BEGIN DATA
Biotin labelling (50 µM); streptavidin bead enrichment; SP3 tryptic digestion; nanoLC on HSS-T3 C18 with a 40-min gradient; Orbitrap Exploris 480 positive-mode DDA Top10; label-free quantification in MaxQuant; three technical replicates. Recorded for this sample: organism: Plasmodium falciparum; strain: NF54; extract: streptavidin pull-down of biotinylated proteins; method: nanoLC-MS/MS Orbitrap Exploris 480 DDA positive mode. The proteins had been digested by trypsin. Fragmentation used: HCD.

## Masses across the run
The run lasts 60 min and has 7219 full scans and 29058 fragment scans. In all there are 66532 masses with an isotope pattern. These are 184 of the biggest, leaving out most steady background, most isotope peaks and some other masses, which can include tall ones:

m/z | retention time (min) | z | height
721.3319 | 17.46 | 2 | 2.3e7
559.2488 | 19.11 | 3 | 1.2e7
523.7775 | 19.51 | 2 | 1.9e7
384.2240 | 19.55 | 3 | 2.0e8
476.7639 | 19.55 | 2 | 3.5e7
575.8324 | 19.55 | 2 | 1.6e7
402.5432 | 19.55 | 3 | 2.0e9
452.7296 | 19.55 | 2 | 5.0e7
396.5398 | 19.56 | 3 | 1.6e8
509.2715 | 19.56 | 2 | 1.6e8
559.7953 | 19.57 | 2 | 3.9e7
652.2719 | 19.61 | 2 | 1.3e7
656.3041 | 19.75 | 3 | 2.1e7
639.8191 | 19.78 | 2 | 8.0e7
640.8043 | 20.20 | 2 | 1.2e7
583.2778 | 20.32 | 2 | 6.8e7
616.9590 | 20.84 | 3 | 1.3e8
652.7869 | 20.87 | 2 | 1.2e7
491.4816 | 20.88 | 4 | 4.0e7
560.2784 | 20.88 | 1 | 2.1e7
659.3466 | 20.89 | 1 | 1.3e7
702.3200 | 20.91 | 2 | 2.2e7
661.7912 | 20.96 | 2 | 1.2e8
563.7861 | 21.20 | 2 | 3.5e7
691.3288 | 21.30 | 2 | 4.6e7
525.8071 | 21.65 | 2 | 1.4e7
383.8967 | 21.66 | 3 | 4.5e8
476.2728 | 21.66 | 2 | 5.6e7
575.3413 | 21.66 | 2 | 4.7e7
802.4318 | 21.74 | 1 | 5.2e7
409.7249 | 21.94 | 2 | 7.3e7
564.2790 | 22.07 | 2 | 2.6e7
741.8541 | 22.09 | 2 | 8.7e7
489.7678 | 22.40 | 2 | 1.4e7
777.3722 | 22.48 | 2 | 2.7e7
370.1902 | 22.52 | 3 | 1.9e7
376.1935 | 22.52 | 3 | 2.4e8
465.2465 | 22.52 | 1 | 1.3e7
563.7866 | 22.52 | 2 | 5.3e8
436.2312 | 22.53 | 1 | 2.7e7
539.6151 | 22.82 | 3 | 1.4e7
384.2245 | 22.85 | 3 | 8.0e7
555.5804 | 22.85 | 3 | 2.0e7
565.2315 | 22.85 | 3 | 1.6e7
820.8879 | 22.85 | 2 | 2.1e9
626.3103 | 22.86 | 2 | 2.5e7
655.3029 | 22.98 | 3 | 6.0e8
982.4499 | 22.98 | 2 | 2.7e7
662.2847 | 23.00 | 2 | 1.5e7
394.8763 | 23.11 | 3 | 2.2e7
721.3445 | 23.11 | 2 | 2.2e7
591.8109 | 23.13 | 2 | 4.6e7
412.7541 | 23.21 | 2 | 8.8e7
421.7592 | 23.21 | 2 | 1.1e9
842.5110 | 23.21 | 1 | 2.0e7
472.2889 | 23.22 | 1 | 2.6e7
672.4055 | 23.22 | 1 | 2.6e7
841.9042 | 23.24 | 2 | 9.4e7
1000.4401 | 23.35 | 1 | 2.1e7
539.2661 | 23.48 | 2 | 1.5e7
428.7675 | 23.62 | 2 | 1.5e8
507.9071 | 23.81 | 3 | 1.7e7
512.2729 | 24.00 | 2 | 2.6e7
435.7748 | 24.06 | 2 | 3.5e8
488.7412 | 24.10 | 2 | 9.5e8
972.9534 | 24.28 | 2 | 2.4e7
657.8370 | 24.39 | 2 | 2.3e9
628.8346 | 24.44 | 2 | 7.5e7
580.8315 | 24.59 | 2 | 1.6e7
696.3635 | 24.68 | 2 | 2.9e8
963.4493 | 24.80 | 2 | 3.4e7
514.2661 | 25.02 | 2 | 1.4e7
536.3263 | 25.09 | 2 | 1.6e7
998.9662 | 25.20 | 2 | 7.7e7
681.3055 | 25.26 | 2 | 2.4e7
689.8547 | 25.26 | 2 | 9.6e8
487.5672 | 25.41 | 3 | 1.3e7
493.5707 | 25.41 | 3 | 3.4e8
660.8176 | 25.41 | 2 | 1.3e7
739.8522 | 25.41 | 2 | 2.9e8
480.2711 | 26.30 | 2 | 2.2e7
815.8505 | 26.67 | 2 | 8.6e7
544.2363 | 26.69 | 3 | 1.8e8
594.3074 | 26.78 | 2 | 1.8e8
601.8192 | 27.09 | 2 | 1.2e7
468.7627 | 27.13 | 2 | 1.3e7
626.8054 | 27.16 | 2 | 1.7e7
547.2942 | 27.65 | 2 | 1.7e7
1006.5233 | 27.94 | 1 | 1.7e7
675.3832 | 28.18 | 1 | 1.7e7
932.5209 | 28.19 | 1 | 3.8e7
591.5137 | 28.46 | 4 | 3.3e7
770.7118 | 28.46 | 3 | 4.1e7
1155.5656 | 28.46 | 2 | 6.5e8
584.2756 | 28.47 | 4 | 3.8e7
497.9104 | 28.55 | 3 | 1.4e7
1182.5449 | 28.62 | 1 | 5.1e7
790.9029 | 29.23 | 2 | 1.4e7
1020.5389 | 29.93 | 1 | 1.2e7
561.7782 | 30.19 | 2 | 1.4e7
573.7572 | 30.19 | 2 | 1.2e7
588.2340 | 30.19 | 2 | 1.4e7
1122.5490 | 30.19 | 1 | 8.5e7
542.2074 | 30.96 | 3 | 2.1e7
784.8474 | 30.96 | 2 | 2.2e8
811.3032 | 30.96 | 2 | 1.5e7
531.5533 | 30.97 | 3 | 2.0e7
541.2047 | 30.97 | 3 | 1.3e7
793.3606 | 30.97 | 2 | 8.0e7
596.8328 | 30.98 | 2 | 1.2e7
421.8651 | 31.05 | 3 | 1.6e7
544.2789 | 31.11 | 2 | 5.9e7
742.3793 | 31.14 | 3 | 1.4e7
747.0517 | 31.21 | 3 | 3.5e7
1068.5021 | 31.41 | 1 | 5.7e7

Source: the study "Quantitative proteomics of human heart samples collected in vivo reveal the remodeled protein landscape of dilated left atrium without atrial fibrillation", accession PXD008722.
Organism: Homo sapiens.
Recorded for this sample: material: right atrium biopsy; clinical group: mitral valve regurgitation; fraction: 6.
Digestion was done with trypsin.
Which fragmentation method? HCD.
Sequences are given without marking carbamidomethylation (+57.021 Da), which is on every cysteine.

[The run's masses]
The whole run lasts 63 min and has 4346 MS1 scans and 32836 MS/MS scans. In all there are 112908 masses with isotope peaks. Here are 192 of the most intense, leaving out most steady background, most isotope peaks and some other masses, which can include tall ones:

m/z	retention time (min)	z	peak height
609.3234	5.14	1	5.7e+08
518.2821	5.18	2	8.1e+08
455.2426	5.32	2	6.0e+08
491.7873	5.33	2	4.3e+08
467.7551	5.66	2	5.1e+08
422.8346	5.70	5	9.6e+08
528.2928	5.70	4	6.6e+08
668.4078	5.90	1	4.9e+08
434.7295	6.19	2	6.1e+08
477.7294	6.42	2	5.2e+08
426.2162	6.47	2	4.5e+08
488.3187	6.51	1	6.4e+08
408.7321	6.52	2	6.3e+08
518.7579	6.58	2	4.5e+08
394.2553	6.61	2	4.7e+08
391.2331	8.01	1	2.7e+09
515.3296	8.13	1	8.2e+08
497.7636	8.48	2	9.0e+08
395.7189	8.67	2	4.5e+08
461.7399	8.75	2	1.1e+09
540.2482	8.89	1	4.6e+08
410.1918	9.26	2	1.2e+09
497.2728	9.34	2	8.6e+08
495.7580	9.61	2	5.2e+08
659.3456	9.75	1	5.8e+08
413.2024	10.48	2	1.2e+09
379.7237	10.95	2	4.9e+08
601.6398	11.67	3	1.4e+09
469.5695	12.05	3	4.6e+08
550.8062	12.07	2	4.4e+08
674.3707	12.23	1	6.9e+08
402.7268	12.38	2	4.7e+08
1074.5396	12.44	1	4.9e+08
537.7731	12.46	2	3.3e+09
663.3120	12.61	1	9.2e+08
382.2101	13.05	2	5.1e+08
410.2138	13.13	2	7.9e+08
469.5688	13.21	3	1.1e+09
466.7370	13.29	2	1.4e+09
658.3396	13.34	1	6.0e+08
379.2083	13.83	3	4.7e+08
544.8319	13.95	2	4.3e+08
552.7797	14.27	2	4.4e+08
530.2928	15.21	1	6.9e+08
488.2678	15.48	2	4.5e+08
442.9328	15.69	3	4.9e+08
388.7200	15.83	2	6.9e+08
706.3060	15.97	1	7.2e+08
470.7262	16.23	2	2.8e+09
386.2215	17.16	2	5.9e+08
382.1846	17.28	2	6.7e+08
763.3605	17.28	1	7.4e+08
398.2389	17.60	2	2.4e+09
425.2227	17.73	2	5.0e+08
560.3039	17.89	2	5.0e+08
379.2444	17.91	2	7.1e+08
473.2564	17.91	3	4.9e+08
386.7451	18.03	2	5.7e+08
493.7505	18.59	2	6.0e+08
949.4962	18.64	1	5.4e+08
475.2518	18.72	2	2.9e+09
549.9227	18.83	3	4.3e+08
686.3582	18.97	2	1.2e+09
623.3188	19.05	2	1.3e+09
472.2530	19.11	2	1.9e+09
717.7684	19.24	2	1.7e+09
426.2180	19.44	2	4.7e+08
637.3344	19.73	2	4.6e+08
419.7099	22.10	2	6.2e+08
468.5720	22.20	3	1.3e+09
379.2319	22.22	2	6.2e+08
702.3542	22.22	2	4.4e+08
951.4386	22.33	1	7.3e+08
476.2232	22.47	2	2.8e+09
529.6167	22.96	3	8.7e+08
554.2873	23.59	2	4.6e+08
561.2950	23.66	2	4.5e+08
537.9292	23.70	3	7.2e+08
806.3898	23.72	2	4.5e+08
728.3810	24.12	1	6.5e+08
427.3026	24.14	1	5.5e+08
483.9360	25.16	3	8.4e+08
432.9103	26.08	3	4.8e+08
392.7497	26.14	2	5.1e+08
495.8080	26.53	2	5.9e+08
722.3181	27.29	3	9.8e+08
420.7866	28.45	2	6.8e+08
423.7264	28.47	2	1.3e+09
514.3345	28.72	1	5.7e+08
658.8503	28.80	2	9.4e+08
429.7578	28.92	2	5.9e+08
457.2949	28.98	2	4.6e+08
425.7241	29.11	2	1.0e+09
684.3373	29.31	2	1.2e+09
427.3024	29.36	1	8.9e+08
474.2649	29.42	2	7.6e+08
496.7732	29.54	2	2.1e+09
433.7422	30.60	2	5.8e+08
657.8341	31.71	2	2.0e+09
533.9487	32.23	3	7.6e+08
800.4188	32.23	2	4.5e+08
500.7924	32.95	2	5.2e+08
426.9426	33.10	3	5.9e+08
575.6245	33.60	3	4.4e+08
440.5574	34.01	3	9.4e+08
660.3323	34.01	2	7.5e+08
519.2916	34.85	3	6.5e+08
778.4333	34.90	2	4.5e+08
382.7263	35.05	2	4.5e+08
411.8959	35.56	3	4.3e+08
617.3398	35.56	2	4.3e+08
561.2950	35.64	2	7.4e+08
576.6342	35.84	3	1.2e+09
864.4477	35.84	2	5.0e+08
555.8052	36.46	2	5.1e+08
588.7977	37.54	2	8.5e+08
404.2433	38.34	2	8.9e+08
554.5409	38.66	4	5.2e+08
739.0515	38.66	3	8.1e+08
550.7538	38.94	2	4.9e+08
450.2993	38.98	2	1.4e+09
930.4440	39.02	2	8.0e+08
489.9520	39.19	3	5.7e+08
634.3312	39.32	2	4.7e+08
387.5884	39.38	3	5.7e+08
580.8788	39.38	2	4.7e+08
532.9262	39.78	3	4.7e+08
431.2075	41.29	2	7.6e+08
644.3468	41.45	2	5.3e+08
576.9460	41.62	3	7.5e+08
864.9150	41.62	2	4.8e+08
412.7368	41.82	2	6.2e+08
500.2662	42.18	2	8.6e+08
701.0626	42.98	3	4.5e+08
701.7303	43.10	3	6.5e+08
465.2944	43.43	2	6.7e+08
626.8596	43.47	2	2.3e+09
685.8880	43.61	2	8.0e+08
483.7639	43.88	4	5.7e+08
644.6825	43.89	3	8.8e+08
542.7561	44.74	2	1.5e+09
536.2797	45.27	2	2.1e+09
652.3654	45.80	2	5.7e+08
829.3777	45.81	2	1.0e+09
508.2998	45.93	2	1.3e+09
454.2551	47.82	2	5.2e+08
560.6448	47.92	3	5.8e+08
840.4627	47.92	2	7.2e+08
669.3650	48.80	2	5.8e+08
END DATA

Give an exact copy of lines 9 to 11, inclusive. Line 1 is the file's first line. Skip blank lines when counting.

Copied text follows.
476.7639 | 19.55 | 2 | 3.5e7
575.8324 | 19.55 | 2 | 1.6e7
402.5432 | 19.55 | 3 | 2.0e9